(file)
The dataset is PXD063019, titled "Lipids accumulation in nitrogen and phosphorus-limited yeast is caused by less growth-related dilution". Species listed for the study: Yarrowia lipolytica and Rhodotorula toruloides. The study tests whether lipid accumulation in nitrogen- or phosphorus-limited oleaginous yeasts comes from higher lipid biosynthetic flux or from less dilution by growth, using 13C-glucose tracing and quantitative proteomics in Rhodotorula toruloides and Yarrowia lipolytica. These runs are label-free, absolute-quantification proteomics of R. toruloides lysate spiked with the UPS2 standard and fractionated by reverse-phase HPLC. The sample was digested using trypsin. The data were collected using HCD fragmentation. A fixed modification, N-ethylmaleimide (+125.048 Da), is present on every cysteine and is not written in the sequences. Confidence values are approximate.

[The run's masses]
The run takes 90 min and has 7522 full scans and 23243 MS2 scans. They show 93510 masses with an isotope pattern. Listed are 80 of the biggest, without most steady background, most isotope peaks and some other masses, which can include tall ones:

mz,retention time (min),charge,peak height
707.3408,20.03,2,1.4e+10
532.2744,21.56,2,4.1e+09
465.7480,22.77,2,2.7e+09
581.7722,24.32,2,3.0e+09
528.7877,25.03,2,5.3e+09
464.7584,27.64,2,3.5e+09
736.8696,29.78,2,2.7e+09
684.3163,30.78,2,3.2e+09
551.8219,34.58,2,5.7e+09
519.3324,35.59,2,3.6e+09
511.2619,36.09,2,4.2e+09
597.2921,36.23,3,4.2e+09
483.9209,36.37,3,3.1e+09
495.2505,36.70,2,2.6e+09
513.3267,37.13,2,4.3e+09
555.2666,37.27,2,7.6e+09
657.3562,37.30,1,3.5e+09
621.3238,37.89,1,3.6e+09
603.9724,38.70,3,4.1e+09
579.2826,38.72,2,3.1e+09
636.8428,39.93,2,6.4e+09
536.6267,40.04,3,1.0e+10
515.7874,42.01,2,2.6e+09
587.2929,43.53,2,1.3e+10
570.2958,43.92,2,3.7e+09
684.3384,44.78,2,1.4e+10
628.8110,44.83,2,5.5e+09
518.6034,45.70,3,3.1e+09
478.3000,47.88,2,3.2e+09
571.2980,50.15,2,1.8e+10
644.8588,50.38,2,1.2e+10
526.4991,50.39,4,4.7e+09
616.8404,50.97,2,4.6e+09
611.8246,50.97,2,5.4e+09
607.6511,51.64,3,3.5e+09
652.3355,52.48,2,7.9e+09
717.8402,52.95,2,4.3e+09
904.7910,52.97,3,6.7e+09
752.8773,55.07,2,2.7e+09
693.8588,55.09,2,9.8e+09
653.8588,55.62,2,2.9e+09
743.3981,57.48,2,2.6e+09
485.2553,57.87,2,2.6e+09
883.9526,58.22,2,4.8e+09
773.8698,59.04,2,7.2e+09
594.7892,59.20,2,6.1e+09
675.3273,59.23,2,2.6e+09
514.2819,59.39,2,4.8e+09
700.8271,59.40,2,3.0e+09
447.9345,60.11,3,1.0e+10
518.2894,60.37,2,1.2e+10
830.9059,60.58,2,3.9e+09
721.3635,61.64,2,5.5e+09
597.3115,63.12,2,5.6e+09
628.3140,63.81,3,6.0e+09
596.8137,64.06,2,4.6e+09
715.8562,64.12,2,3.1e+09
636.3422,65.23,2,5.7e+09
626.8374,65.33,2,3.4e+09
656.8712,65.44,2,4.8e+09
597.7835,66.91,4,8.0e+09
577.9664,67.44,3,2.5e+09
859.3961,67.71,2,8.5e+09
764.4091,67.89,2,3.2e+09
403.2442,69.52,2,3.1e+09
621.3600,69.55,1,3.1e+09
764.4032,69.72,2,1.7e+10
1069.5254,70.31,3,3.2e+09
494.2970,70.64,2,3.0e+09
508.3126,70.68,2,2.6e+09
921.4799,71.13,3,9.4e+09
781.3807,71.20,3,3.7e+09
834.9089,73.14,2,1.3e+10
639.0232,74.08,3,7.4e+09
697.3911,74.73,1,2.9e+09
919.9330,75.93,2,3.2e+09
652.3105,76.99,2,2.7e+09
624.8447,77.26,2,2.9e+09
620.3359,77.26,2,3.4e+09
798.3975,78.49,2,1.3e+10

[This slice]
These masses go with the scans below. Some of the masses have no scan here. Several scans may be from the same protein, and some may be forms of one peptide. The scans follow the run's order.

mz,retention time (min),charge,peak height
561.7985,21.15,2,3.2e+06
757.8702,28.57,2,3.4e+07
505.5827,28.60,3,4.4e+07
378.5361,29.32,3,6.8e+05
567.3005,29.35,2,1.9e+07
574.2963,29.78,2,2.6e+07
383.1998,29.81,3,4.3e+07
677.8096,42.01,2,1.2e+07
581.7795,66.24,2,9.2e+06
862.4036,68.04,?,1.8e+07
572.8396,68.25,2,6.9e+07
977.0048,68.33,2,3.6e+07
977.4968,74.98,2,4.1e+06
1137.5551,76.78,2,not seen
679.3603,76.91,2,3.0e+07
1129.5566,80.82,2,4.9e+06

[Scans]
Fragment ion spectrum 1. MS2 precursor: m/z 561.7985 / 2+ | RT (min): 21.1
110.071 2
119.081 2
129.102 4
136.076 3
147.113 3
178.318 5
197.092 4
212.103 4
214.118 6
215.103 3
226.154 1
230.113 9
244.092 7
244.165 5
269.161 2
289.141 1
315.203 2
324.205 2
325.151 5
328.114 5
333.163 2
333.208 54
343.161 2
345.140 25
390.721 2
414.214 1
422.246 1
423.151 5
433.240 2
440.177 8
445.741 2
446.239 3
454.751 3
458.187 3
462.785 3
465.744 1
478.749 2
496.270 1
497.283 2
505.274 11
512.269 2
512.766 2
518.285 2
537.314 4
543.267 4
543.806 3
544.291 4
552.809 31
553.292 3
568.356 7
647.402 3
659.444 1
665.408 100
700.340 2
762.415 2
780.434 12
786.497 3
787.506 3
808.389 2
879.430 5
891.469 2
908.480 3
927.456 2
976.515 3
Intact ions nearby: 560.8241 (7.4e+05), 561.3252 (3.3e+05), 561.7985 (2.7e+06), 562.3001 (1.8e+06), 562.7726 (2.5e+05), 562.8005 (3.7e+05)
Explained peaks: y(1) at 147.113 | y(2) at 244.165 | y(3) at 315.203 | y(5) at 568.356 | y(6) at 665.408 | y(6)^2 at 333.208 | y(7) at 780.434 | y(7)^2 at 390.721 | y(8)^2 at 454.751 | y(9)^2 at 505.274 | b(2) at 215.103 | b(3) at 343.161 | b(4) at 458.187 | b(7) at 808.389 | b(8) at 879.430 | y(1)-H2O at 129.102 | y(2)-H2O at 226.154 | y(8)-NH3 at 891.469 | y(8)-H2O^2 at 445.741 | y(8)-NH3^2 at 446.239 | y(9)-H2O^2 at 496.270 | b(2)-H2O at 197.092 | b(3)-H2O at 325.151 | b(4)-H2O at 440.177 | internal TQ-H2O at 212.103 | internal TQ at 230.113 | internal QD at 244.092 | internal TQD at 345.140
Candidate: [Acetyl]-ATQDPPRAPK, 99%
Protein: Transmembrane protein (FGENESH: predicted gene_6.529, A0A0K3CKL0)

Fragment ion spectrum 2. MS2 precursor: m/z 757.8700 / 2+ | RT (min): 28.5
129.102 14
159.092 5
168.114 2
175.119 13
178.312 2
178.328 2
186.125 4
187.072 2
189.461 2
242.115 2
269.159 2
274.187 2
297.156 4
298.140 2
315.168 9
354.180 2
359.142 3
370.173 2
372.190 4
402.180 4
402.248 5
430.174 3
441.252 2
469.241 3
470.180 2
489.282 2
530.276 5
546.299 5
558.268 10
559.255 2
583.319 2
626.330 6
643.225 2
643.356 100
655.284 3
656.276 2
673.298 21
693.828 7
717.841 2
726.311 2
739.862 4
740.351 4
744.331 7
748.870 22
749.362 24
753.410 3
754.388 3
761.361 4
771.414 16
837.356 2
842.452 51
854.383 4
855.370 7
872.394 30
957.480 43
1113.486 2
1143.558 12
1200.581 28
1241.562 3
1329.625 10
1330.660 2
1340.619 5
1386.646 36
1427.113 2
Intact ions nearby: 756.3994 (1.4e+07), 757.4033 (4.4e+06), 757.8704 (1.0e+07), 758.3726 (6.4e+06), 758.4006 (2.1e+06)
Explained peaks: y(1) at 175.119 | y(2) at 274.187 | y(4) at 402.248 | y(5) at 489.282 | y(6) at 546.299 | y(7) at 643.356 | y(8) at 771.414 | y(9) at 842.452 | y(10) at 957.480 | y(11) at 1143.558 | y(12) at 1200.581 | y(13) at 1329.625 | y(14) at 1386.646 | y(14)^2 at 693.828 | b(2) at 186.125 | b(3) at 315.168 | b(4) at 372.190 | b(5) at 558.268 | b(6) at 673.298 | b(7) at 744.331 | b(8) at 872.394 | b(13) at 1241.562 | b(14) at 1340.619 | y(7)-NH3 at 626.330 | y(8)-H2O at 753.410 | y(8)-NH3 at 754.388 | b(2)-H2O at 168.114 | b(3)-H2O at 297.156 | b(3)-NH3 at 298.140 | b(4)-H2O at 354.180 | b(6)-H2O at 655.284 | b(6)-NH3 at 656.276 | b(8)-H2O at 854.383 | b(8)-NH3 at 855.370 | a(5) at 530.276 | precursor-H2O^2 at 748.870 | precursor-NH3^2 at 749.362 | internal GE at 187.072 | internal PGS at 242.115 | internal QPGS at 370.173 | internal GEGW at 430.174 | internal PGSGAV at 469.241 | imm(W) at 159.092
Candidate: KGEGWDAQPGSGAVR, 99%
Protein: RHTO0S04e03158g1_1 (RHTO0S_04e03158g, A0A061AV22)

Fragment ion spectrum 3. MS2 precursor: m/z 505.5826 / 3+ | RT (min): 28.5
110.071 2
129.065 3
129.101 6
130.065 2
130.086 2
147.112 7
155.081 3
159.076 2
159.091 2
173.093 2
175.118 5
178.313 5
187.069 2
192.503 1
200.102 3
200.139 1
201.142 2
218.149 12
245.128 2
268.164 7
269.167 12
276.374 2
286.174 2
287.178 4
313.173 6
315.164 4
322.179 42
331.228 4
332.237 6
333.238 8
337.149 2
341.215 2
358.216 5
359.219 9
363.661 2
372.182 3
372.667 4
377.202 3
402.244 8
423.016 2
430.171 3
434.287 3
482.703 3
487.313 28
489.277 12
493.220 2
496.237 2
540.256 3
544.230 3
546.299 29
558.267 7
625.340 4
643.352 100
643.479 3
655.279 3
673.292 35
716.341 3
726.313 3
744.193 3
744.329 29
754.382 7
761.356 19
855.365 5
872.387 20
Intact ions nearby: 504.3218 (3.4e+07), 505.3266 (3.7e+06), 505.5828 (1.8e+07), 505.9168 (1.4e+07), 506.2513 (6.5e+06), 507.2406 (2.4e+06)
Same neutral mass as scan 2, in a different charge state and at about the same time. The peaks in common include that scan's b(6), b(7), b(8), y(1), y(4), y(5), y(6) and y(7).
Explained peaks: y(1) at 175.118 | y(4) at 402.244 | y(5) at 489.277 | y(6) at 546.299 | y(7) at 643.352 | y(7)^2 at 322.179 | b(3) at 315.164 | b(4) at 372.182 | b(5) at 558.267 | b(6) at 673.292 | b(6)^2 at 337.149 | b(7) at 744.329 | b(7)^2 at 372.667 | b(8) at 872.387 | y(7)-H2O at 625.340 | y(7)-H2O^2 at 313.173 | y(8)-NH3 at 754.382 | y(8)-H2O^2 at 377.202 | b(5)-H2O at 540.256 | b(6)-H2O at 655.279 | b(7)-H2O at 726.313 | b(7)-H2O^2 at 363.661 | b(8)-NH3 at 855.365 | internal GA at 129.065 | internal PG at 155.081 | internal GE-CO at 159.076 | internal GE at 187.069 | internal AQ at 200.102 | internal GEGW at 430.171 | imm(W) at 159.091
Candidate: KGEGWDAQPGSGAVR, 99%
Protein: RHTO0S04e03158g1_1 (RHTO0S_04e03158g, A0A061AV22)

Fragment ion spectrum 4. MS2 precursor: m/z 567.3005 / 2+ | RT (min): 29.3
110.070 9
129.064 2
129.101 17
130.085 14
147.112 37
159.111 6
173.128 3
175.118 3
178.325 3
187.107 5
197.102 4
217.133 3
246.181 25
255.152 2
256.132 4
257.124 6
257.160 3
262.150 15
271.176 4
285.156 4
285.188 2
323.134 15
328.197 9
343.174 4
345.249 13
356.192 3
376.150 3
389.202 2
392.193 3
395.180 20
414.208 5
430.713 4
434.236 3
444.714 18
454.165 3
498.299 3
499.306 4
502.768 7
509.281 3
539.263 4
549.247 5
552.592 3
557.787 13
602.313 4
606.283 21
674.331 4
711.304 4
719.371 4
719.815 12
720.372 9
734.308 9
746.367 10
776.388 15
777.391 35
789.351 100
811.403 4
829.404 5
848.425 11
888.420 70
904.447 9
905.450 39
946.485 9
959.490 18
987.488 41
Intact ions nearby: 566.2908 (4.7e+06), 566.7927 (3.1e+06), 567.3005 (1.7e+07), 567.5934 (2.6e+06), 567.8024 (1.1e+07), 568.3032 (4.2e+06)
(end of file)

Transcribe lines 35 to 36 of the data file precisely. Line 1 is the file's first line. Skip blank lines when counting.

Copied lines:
644.8588,50.38,2,1.2e+10
526.4991,50.39,4,4.7e+09